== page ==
Maine has by most accounts not figured prominently in modern soil health initiatives, but 2015 stands out as a harbinger of great things to come. An emerging group of progressive farmers are demonstrating reduced-tillage + cover-copping methods work in corn, alfalfa and potato rotations, and two leading soil labs are collaborating to innovate soil analysis. In the northern-most county against the Quebec border, the Central Aroostook SWCD held a very well-attended soil health session with contributors from NRCS, Woods End Labs, Porter Farms, and McCain Foods whose push for a farm-wide 45cwt potato yield jump has led its agronomists to recognize one thing: success will come in the form of soil health. Porter Farms showed excellent fields of late summer radish after small-grains. In central Maine, a UME extension meeting featured Steven’s Wingate Farm healthy no-till corn in cover-crops with earthworm castings present everywhere.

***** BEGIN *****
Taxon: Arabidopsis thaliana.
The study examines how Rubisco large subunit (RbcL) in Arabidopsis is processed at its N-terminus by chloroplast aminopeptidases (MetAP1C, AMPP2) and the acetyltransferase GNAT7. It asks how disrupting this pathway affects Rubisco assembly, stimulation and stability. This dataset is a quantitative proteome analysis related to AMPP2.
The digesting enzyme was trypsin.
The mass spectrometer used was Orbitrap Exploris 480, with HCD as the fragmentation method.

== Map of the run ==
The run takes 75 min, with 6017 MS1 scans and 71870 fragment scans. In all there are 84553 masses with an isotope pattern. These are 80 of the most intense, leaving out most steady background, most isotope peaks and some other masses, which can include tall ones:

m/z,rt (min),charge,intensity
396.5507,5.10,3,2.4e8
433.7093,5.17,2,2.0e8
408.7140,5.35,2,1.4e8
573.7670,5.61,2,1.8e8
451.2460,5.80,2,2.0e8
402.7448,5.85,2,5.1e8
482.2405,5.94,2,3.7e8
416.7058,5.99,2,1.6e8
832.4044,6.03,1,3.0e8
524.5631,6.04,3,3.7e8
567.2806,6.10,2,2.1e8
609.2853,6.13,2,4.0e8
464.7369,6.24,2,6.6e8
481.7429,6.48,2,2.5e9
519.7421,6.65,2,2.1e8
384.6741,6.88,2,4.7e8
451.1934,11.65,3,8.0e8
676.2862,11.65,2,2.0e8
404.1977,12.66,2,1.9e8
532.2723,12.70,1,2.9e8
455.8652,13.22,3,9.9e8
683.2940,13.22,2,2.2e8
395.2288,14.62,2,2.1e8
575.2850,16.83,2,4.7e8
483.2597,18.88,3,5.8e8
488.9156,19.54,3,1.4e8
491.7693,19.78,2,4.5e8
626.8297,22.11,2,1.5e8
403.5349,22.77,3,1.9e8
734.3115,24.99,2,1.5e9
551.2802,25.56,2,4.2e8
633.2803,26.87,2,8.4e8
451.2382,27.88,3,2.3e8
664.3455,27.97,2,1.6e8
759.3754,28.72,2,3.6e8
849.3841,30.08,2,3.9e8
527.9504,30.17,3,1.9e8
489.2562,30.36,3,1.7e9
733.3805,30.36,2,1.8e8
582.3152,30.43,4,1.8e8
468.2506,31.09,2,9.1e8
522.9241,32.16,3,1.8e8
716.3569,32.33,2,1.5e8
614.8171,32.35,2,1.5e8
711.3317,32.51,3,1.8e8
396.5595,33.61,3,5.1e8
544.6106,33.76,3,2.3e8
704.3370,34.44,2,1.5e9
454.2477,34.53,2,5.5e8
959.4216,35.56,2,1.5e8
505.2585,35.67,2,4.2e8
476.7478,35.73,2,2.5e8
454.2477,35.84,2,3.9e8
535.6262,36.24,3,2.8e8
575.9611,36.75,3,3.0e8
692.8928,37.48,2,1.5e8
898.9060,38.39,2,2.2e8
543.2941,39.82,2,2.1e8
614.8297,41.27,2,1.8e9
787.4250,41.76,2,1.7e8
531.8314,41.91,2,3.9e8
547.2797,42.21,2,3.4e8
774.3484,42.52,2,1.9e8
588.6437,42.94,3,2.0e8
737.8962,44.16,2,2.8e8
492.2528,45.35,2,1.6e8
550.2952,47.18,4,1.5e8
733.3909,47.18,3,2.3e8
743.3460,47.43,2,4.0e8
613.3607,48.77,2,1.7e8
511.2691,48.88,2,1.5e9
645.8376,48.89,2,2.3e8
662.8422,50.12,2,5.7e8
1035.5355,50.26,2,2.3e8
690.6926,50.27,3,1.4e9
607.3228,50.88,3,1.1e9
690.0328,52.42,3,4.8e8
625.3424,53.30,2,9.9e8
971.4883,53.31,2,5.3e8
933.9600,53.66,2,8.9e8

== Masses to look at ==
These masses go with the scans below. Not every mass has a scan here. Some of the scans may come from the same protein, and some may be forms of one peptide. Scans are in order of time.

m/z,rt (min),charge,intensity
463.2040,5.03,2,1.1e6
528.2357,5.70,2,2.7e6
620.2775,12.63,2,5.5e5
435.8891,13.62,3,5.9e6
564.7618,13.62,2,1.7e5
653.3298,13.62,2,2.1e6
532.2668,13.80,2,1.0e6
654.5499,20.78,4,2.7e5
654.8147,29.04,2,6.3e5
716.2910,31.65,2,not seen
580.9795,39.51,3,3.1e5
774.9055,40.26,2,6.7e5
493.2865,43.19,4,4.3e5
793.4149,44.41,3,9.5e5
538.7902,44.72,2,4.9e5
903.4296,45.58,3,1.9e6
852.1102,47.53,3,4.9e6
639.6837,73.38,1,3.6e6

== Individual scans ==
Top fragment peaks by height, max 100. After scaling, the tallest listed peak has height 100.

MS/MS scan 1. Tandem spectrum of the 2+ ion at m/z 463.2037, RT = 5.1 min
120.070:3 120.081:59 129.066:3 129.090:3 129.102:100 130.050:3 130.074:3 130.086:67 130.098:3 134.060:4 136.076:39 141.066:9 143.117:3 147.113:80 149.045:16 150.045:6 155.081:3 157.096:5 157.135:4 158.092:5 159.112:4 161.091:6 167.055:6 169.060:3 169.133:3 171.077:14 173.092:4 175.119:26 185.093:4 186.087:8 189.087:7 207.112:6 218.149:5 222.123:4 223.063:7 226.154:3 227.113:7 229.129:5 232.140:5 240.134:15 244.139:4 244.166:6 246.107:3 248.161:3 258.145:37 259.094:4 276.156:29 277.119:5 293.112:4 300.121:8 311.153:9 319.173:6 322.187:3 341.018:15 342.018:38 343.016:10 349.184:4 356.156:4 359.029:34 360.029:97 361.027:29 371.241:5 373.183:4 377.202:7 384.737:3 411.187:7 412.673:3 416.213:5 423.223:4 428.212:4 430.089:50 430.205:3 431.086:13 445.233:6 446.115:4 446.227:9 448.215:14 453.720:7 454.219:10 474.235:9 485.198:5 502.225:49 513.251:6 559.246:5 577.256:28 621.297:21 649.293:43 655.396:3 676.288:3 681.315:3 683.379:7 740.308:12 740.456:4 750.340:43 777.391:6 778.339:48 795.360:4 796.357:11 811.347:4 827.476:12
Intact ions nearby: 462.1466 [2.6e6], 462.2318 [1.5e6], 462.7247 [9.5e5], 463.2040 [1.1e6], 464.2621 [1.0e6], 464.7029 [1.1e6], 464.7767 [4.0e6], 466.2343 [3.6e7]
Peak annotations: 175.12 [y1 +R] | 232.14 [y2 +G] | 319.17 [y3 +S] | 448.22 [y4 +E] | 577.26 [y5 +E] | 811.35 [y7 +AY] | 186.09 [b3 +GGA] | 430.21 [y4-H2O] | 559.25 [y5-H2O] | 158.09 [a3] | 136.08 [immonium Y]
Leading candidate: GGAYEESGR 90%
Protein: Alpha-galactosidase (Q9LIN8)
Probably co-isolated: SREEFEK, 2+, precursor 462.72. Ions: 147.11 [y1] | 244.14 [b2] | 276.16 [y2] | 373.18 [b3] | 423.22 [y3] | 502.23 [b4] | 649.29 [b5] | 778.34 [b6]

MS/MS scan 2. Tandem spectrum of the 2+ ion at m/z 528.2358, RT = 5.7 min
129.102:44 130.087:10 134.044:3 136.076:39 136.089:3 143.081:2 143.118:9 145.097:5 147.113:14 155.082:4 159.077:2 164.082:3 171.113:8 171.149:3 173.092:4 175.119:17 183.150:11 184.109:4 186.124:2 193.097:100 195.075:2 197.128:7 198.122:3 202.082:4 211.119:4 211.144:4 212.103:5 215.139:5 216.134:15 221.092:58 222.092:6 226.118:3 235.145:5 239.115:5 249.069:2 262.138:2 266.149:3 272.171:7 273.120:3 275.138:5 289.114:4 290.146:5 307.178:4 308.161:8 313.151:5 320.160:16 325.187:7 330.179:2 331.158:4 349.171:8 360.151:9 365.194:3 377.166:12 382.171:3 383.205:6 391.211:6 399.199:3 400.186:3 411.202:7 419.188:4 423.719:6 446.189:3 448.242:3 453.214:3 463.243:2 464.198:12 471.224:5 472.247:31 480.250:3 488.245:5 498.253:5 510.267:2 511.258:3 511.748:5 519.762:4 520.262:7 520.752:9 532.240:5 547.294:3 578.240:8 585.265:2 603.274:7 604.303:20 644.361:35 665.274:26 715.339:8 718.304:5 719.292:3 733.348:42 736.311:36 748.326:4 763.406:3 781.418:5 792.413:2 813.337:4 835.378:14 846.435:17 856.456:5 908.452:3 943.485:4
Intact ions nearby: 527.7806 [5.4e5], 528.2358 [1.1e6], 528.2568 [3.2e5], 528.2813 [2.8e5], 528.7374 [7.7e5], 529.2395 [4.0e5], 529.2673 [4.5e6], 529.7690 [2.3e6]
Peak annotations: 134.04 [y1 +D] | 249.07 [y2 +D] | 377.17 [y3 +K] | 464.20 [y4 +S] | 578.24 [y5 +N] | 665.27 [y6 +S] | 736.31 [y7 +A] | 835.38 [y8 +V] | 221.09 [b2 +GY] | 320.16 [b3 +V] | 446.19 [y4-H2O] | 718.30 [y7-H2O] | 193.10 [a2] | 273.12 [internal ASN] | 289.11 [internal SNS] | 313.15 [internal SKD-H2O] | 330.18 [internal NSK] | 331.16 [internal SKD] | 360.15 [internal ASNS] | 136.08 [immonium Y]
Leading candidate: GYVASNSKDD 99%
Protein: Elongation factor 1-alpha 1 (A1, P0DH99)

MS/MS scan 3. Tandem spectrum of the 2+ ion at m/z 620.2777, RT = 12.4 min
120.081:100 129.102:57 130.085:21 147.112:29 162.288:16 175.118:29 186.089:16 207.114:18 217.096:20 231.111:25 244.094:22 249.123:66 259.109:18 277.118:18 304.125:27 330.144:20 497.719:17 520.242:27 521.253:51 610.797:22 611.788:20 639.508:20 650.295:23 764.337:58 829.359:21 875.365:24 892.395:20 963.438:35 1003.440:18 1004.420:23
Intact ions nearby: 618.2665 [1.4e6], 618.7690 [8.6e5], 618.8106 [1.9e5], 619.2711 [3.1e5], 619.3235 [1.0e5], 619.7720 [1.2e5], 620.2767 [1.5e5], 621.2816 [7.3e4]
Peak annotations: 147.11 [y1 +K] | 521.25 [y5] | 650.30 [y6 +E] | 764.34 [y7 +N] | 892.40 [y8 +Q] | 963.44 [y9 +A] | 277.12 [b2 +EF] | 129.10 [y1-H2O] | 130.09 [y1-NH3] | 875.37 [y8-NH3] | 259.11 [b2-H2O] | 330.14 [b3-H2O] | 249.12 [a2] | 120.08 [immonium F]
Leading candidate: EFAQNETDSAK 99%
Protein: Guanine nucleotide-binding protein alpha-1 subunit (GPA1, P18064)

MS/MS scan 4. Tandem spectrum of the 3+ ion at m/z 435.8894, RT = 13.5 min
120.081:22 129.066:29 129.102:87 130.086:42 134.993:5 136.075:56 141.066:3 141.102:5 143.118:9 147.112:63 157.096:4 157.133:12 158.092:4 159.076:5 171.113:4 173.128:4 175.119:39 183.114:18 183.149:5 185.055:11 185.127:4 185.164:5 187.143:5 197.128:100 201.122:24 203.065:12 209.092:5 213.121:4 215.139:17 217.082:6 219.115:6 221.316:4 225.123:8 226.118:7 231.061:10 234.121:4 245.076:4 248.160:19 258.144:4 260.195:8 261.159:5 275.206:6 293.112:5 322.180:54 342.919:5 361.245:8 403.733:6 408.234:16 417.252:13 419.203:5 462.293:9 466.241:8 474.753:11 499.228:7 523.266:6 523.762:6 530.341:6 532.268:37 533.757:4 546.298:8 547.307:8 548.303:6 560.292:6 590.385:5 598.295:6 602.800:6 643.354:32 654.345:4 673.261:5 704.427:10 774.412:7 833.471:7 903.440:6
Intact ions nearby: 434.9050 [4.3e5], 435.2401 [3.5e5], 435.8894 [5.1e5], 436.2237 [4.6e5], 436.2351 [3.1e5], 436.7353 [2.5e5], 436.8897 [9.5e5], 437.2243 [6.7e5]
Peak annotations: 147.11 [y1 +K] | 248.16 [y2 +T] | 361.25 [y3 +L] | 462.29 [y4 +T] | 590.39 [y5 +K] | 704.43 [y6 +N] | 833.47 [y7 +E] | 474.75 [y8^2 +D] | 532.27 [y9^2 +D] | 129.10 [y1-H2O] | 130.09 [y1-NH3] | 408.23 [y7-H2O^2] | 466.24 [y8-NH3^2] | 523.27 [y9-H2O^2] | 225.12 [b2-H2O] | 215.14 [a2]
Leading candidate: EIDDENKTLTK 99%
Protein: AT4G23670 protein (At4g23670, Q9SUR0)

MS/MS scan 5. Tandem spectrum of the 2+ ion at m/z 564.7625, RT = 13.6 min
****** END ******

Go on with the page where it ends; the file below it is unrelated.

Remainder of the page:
A distinguishing event of the year was the First Annual Soil Health Analysis group sponsored by Woods End Labs. Visiting presenter Ray Archuleta (NRCS) met with scientists from University of Maine-Orono, Woods End Lab, ARS, Solvita, UME Extension, in a frank and congenial discussion of next steps for analytical capabilities in soil health measurements. Woods End presented a new Volumetric Aggregate Stability test, soon to be released.
Maine’s cool-temperate climate with fairly weathered soils can be challenging, yet Maine was once the “bread-basket of New England.” Maine statistics show a significant growing population of young farmers and Maine has one of America’s most cohesive organic grower associations, all this adding up to one thought: if Maine makes soil health practices work under these conditions, there’s no stopping it anywhere.